Is Earth really the only life-sustaining planet in existence? These speakers think there might just be something or someone else out there, and urge us not to stop the search.
1. Jill Tarter’s call to join the SETI search
The SETI Institute’s Jill Tarter makes her TED Prize wish: to accelerate our search for cosmic company. Using a growing array of radio telescopes, she and her team listen for patterns that may be a sign of intelligence elsewhere in the universe.
2. Carolyn Porco: Could a Saturn moon harbor life?
Carolyn Porco shares exciting new findings from the Cassini spacecraft’s recent sweep of one of Saturn’s moons, Enceladus. Samples gathered from the moon’s icy geysers hint that an ocean under its surface could harbor life.
3. Penelope Boston says there might be life on Mars
So the Mars Rovers didn’t scoop up any alien lifeforms. Scientist Penelope Boston thinks there’s a good chance — a 25 to 50 percent chance, in fact — that life might exist on Mars, deep inside the planet’s caves. She details how we should look and why.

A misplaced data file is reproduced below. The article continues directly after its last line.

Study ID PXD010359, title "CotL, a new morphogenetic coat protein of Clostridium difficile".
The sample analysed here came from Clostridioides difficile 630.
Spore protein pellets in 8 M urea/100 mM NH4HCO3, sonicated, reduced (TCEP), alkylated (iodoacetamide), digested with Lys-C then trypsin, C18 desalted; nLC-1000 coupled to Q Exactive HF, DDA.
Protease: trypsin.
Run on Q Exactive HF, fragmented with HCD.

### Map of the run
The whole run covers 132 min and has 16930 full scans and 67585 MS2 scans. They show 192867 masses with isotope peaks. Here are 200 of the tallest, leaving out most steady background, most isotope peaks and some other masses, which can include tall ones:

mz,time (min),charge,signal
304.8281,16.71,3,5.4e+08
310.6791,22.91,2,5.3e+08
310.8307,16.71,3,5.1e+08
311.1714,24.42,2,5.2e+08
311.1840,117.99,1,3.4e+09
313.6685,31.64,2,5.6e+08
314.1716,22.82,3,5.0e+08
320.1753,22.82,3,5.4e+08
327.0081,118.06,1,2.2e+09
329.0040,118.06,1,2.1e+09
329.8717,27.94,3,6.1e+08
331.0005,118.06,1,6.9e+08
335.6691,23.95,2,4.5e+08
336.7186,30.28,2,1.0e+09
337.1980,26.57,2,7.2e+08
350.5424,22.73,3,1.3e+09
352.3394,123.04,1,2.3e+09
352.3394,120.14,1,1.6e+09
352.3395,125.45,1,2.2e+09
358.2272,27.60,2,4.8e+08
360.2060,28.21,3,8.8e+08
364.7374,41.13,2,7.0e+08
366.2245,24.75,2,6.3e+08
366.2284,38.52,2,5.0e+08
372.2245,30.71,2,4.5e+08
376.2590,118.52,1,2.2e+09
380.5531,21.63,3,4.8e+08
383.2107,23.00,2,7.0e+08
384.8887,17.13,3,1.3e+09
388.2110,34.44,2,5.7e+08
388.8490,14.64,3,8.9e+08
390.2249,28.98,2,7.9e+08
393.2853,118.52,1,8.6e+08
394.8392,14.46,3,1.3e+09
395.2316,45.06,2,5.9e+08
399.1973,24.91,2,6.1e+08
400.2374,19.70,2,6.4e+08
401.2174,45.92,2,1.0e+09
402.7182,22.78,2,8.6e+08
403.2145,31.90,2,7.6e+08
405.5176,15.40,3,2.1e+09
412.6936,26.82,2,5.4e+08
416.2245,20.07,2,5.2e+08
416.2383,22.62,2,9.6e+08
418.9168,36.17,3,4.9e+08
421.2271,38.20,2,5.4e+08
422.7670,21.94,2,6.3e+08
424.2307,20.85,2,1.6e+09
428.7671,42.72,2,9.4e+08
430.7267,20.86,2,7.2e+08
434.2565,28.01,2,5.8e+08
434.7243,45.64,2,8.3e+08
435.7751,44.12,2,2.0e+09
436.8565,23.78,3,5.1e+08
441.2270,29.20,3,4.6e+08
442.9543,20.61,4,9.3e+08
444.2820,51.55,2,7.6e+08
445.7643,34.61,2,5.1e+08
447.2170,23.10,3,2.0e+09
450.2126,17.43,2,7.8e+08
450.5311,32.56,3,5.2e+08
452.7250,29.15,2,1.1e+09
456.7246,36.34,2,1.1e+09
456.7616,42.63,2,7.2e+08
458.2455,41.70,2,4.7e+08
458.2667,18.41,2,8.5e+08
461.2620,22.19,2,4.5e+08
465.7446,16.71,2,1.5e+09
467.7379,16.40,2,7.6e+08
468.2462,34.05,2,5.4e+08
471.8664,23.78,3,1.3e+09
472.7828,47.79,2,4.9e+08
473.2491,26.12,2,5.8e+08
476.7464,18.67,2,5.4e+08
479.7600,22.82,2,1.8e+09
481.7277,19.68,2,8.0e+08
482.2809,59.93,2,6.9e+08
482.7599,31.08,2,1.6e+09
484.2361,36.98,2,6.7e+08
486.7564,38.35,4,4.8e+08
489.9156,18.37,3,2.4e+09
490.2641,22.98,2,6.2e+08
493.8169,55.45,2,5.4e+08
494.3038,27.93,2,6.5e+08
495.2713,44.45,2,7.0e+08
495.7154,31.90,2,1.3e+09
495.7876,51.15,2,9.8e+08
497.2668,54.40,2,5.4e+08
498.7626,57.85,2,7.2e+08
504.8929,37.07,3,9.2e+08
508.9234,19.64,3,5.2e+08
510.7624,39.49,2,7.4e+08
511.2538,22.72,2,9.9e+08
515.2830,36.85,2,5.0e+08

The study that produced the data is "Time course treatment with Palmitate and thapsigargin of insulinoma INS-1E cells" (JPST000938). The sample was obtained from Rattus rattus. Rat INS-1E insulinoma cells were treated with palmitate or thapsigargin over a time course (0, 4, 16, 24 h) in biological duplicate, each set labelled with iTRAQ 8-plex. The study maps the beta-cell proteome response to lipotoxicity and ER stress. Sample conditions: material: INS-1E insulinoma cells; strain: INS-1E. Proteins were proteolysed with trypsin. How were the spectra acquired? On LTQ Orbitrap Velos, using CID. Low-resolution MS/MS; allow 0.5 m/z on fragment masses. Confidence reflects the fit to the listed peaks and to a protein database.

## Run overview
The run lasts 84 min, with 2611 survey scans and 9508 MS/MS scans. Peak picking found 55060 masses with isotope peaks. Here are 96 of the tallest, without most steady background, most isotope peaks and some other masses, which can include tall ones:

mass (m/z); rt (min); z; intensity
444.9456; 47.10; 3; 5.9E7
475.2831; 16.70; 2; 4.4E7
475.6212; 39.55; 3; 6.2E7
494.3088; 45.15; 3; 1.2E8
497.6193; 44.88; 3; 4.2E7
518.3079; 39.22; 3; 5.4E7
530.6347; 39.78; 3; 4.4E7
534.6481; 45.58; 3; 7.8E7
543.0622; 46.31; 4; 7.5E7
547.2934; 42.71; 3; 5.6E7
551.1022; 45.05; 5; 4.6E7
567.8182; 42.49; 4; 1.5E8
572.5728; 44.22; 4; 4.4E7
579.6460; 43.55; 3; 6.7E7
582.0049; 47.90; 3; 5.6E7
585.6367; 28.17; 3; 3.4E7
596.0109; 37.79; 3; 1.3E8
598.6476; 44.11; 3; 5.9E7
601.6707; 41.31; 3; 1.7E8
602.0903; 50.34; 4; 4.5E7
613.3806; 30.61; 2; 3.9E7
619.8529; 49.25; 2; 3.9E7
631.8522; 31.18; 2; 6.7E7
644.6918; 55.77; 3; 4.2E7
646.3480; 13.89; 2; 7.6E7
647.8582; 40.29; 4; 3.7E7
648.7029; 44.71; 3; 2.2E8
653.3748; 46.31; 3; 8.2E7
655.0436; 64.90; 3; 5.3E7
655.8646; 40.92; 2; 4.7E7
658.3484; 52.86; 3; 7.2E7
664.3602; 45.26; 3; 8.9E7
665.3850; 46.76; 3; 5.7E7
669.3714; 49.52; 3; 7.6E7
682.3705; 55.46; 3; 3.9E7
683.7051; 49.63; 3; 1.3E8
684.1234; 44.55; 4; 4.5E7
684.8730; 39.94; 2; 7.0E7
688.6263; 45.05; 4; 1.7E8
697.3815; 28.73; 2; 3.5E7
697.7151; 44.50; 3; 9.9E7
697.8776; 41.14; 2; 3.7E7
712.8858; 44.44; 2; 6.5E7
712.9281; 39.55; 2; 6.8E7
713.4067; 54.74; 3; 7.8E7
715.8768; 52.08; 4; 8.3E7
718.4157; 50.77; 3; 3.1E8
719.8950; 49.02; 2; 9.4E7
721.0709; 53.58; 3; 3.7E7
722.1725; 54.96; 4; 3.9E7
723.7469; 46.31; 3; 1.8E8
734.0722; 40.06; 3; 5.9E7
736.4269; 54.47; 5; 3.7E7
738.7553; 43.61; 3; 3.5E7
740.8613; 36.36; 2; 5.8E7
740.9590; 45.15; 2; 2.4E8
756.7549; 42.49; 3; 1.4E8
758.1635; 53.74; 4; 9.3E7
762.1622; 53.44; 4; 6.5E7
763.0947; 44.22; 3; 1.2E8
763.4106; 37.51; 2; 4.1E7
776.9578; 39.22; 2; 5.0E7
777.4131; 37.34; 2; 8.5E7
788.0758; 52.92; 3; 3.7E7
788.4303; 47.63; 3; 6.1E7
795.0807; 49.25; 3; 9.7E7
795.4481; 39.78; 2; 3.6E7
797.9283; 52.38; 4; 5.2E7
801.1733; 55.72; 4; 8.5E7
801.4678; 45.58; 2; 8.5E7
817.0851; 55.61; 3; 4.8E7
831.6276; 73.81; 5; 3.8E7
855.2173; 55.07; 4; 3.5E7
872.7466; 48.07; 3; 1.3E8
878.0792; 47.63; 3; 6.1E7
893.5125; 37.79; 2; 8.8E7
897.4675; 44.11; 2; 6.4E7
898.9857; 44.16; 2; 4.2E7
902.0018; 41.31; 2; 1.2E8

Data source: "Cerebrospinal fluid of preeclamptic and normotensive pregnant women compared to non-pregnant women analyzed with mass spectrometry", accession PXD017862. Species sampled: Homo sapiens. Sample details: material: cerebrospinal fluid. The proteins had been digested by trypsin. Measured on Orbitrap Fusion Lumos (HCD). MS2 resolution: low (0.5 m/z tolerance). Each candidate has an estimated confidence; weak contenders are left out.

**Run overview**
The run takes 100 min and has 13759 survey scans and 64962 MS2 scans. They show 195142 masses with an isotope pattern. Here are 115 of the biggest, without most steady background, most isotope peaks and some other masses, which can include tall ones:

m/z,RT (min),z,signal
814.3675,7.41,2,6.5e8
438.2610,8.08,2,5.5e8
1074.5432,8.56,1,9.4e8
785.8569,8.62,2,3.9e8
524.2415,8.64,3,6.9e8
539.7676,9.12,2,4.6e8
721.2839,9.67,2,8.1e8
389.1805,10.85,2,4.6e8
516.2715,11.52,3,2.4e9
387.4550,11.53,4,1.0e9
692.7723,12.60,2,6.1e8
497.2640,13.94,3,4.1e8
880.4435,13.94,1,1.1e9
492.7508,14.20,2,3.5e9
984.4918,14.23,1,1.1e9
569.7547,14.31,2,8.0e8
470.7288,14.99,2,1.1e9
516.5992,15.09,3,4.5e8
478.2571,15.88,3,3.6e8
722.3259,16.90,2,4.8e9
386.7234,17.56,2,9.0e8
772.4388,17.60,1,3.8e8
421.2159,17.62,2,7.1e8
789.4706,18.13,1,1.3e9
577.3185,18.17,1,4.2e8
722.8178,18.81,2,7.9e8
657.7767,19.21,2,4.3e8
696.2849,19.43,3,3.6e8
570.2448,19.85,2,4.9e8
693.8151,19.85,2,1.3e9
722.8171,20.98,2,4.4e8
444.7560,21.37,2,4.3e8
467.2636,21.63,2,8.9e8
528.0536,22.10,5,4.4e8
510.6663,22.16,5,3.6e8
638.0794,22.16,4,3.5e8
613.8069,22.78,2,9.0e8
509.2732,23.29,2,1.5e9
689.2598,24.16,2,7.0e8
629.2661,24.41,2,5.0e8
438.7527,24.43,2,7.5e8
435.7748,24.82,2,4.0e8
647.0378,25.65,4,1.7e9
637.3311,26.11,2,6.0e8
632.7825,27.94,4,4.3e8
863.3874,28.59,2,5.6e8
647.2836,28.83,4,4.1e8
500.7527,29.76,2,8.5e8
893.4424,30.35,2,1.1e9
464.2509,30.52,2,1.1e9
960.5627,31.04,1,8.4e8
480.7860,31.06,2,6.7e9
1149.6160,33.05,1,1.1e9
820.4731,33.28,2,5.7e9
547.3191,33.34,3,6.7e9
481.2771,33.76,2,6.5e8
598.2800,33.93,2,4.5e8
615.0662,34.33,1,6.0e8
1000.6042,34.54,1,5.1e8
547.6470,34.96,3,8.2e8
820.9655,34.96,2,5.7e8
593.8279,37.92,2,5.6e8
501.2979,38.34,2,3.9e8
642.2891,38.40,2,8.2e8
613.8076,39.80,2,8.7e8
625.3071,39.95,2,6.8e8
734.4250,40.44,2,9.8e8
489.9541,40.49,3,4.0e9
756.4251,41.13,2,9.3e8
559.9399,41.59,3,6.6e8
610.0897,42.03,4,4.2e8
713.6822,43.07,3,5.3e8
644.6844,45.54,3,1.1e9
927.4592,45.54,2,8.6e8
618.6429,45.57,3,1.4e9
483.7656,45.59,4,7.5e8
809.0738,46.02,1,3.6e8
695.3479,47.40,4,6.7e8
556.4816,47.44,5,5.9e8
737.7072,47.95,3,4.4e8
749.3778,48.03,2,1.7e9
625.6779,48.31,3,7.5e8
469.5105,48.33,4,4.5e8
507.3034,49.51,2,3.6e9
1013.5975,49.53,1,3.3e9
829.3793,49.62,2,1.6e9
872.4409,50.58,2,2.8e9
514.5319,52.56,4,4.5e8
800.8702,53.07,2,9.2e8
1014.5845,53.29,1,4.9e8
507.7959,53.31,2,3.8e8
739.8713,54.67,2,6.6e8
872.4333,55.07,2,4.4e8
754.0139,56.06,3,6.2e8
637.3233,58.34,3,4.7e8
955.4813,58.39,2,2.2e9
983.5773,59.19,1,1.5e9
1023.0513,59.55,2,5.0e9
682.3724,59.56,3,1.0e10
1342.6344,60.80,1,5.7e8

4. Freeman Dyson: Let’s look for life in the outer solar system
Physicist Freeman Dyson suggests that we start looking for life on the moons of Jupiter and out past Neptune, in the Kuiper belt and the Oort cloud. He talks about what such life would be like — and how we might find it.
5. Seth Shostak: ET is (probably) out there — get ready
SETI researcher Seth Shostak bets that we will find extraterrestrial life in the next twenty-four years, or he’ll buy you a cup of coffee. At TEDxSanJoseCA, he explains why new technologies and the laws of probability make the breakthrough so likely — and forecasts how the discovery of civilizations far more advanced than ours might affect us here on Earth.